Psychological Disorders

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Among the known disorders, the utmost problematic to have is schizophrenia. Schizophrenia has a biological basis since it is believed that specified genes make an individual vulnerable to the condition (Gejman, Sanders, & Duan, 2010). The disorder is associated with numerous negative impacts such as impaired psychomotor functioning and relationships with others. Patients with the bipolar disorder must cope with unpleasant symptoms, stigmatization, side effects, and low self-esteem.

There are several symptoms which are evident in most of the bipolar disorder cases. For instance, some people with the condition may get easily distracted from topics, or may have problems with sleeping. Others may develop exaggerated feelings of power, or do reckless things without thinking about the consequences. Other symptoms include hallucinations, disordered thoughts, delusions, and catatonia. Whether an individual with biological vulnerability to the disorder may experience the disorder is mainly dependent on certain psychological factors, for instance, response to stress. It also relies on social factors including if a person had been exposed to stressful situations in the past, or if they have a strong family support to their condition (Walker, Kestler, Bollini, & Hochman, 2004).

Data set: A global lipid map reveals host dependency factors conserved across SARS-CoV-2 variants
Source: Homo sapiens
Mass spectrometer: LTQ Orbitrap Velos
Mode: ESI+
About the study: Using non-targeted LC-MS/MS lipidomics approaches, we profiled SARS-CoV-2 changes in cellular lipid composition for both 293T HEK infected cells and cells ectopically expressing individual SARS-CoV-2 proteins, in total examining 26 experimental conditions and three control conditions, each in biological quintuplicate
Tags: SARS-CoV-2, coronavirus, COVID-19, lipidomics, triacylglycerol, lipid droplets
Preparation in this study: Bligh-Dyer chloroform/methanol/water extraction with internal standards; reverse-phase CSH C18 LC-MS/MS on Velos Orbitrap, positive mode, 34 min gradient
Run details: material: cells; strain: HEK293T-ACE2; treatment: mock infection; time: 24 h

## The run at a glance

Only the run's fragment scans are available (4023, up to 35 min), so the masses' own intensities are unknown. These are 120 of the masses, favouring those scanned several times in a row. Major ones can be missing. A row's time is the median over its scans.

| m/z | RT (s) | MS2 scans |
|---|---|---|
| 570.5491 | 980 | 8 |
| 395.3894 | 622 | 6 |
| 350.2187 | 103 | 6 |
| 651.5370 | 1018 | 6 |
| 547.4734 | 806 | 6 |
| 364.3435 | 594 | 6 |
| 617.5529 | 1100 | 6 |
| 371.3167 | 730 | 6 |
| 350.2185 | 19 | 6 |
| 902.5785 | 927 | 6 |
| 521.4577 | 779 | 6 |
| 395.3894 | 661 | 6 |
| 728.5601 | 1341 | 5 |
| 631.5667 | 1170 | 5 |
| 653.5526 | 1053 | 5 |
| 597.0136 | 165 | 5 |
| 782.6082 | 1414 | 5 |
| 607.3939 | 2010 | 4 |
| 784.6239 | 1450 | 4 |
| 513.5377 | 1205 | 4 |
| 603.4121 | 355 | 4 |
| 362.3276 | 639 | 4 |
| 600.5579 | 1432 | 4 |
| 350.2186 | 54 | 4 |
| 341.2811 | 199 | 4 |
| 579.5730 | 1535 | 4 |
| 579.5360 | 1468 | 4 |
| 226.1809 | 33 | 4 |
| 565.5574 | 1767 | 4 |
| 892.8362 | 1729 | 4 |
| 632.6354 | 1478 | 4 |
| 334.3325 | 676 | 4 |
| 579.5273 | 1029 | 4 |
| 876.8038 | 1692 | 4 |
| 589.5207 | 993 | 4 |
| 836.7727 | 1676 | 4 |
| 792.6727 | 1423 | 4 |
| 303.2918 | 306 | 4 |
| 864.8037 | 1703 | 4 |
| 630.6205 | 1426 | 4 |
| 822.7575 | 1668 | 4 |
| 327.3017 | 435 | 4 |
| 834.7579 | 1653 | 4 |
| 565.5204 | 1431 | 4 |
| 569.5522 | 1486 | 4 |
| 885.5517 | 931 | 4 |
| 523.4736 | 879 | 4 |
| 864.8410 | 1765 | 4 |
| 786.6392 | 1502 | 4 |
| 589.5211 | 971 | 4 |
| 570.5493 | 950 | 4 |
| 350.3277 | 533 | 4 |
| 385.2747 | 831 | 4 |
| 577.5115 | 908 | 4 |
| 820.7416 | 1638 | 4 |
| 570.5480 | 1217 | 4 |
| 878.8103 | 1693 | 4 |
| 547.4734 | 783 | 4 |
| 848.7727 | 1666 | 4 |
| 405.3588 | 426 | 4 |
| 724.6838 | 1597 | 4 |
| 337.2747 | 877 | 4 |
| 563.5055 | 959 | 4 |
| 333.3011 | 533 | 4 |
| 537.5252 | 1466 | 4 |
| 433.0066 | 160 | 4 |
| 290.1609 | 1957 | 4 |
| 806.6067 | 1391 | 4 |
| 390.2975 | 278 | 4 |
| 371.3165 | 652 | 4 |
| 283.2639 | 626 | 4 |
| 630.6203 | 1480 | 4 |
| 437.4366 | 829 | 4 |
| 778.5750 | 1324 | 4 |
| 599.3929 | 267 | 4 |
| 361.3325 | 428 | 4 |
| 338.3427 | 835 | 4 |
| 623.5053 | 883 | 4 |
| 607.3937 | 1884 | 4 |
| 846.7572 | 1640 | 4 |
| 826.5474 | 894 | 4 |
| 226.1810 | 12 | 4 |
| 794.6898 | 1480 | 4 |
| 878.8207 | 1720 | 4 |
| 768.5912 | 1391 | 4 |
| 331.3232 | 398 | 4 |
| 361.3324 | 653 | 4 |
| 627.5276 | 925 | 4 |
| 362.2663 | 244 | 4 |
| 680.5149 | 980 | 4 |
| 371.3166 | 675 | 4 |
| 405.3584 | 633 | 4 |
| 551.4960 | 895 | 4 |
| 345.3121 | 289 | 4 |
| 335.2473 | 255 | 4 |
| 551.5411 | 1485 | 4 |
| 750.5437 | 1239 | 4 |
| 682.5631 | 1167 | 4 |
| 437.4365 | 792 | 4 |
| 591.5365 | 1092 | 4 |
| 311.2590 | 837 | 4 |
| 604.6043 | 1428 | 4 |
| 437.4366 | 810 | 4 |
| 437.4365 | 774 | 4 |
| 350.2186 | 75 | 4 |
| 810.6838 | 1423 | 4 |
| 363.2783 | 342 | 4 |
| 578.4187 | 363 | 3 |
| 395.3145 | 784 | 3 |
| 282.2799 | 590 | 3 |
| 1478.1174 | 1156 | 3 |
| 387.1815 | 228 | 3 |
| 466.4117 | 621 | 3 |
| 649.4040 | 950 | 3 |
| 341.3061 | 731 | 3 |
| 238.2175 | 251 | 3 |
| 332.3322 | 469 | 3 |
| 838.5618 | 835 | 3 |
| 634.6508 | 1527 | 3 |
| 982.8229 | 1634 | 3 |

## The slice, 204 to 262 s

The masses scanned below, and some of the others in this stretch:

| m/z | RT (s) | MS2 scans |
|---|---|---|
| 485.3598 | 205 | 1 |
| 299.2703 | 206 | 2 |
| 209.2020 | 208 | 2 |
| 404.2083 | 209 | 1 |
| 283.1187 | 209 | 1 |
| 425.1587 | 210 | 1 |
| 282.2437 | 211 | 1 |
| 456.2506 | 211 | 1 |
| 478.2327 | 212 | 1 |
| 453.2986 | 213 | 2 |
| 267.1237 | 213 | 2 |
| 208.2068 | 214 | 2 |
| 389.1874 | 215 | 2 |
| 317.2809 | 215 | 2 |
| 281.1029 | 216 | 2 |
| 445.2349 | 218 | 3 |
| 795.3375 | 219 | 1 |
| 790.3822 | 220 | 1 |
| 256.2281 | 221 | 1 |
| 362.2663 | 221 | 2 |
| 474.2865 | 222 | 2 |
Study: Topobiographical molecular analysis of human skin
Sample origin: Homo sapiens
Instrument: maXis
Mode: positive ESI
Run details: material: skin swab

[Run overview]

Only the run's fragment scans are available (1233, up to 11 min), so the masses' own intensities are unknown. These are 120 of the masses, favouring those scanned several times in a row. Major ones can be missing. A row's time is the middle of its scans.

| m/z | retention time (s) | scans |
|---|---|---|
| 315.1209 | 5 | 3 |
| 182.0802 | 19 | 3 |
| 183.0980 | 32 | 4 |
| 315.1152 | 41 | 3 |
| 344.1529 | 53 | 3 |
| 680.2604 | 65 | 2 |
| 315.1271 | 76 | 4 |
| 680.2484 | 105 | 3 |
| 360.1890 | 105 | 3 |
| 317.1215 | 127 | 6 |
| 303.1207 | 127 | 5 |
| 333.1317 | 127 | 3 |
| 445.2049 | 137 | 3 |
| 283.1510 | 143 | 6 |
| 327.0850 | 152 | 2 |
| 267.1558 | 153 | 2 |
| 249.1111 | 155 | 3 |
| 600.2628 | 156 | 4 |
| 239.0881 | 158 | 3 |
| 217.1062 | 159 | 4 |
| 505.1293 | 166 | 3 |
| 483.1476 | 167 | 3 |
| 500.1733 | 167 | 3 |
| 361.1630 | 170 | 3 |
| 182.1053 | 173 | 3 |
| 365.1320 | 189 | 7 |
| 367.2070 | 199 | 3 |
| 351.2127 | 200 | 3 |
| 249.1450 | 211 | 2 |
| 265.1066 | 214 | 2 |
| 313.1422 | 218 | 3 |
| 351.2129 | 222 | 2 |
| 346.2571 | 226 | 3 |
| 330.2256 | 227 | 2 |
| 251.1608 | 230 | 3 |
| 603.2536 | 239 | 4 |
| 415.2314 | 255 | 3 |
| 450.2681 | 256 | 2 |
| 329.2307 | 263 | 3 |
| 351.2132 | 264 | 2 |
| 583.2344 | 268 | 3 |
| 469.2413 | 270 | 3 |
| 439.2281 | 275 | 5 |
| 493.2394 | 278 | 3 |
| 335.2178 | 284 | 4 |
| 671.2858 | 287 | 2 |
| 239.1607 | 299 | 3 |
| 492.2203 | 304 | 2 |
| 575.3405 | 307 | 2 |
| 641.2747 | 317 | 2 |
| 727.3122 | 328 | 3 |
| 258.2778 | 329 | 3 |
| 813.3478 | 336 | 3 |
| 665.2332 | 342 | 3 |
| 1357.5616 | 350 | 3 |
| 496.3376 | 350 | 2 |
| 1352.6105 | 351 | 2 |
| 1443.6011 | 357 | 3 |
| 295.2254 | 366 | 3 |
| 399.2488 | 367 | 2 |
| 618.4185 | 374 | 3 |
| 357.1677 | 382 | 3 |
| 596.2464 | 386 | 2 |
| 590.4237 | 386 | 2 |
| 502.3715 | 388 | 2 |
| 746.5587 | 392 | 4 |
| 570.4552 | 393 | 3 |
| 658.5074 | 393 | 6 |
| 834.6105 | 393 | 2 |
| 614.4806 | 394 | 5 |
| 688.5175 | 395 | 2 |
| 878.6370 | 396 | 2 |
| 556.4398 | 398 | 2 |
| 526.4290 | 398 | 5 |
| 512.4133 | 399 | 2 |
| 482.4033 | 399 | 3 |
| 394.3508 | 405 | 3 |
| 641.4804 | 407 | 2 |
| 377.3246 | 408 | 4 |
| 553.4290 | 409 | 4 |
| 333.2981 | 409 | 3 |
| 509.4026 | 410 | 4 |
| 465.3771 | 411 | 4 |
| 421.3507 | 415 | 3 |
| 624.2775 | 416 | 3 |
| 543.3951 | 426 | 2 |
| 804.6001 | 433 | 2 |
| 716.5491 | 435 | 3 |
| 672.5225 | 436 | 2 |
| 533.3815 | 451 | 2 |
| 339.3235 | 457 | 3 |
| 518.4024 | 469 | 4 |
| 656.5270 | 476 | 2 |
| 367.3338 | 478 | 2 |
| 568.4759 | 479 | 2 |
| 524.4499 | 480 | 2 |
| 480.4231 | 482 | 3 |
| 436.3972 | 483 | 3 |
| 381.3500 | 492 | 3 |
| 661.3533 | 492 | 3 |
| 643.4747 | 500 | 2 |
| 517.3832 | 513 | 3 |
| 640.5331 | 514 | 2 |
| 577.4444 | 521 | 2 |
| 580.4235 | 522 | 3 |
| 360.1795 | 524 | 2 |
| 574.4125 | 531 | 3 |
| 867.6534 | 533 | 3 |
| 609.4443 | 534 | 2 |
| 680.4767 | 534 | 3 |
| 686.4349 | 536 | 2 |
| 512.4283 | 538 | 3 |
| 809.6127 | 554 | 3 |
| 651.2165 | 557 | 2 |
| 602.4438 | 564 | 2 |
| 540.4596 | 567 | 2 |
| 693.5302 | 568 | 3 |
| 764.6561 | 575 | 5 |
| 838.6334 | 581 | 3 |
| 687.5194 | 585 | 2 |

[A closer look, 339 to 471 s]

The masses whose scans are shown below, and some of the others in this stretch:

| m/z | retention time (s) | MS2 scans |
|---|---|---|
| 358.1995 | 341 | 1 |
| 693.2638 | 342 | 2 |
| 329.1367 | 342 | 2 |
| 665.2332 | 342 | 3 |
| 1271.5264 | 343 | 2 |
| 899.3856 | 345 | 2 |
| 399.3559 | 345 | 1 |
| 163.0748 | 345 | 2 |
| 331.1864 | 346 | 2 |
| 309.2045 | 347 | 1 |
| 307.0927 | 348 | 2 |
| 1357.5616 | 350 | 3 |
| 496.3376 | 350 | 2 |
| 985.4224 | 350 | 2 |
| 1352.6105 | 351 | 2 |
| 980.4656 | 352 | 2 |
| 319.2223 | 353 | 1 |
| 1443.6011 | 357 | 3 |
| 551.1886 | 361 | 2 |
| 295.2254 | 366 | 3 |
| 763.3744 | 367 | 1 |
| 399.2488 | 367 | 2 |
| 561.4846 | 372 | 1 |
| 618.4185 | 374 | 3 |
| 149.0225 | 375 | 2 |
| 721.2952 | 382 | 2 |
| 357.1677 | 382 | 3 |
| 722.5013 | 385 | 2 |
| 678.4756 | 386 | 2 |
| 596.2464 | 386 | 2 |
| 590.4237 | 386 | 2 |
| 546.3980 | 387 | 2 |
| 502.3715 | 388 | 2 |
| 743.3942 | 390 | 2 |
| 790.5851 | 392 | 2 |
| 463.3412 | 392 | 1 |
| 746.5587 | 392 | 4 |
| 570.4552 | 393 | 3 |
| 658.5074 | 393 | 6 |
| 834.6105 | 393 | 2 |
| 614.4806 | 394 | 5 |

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A person suffering from schizophrenia requires a lot of support and love not only from members of the family but also society as a whole. Once a person with the condition is accepted by society, it will be easier to cope. Unfortunately, there are some societies that discriminate against people who suffer from schizophrenia, and this significantly affects their recovery process.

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  1. Gejman, P., Sanders, A., & Duan, J. (2010). The role of genetics in the etiology of schizophrenia. Psychiatric Clinics of North America, 33(1), 35–66.
  2. Walker, E., Kestler, L., Bollini, A., & Hochman, K. (2004). Schizophrenia: Etiology and course. Annual Review of Psychology, 55, 401–430.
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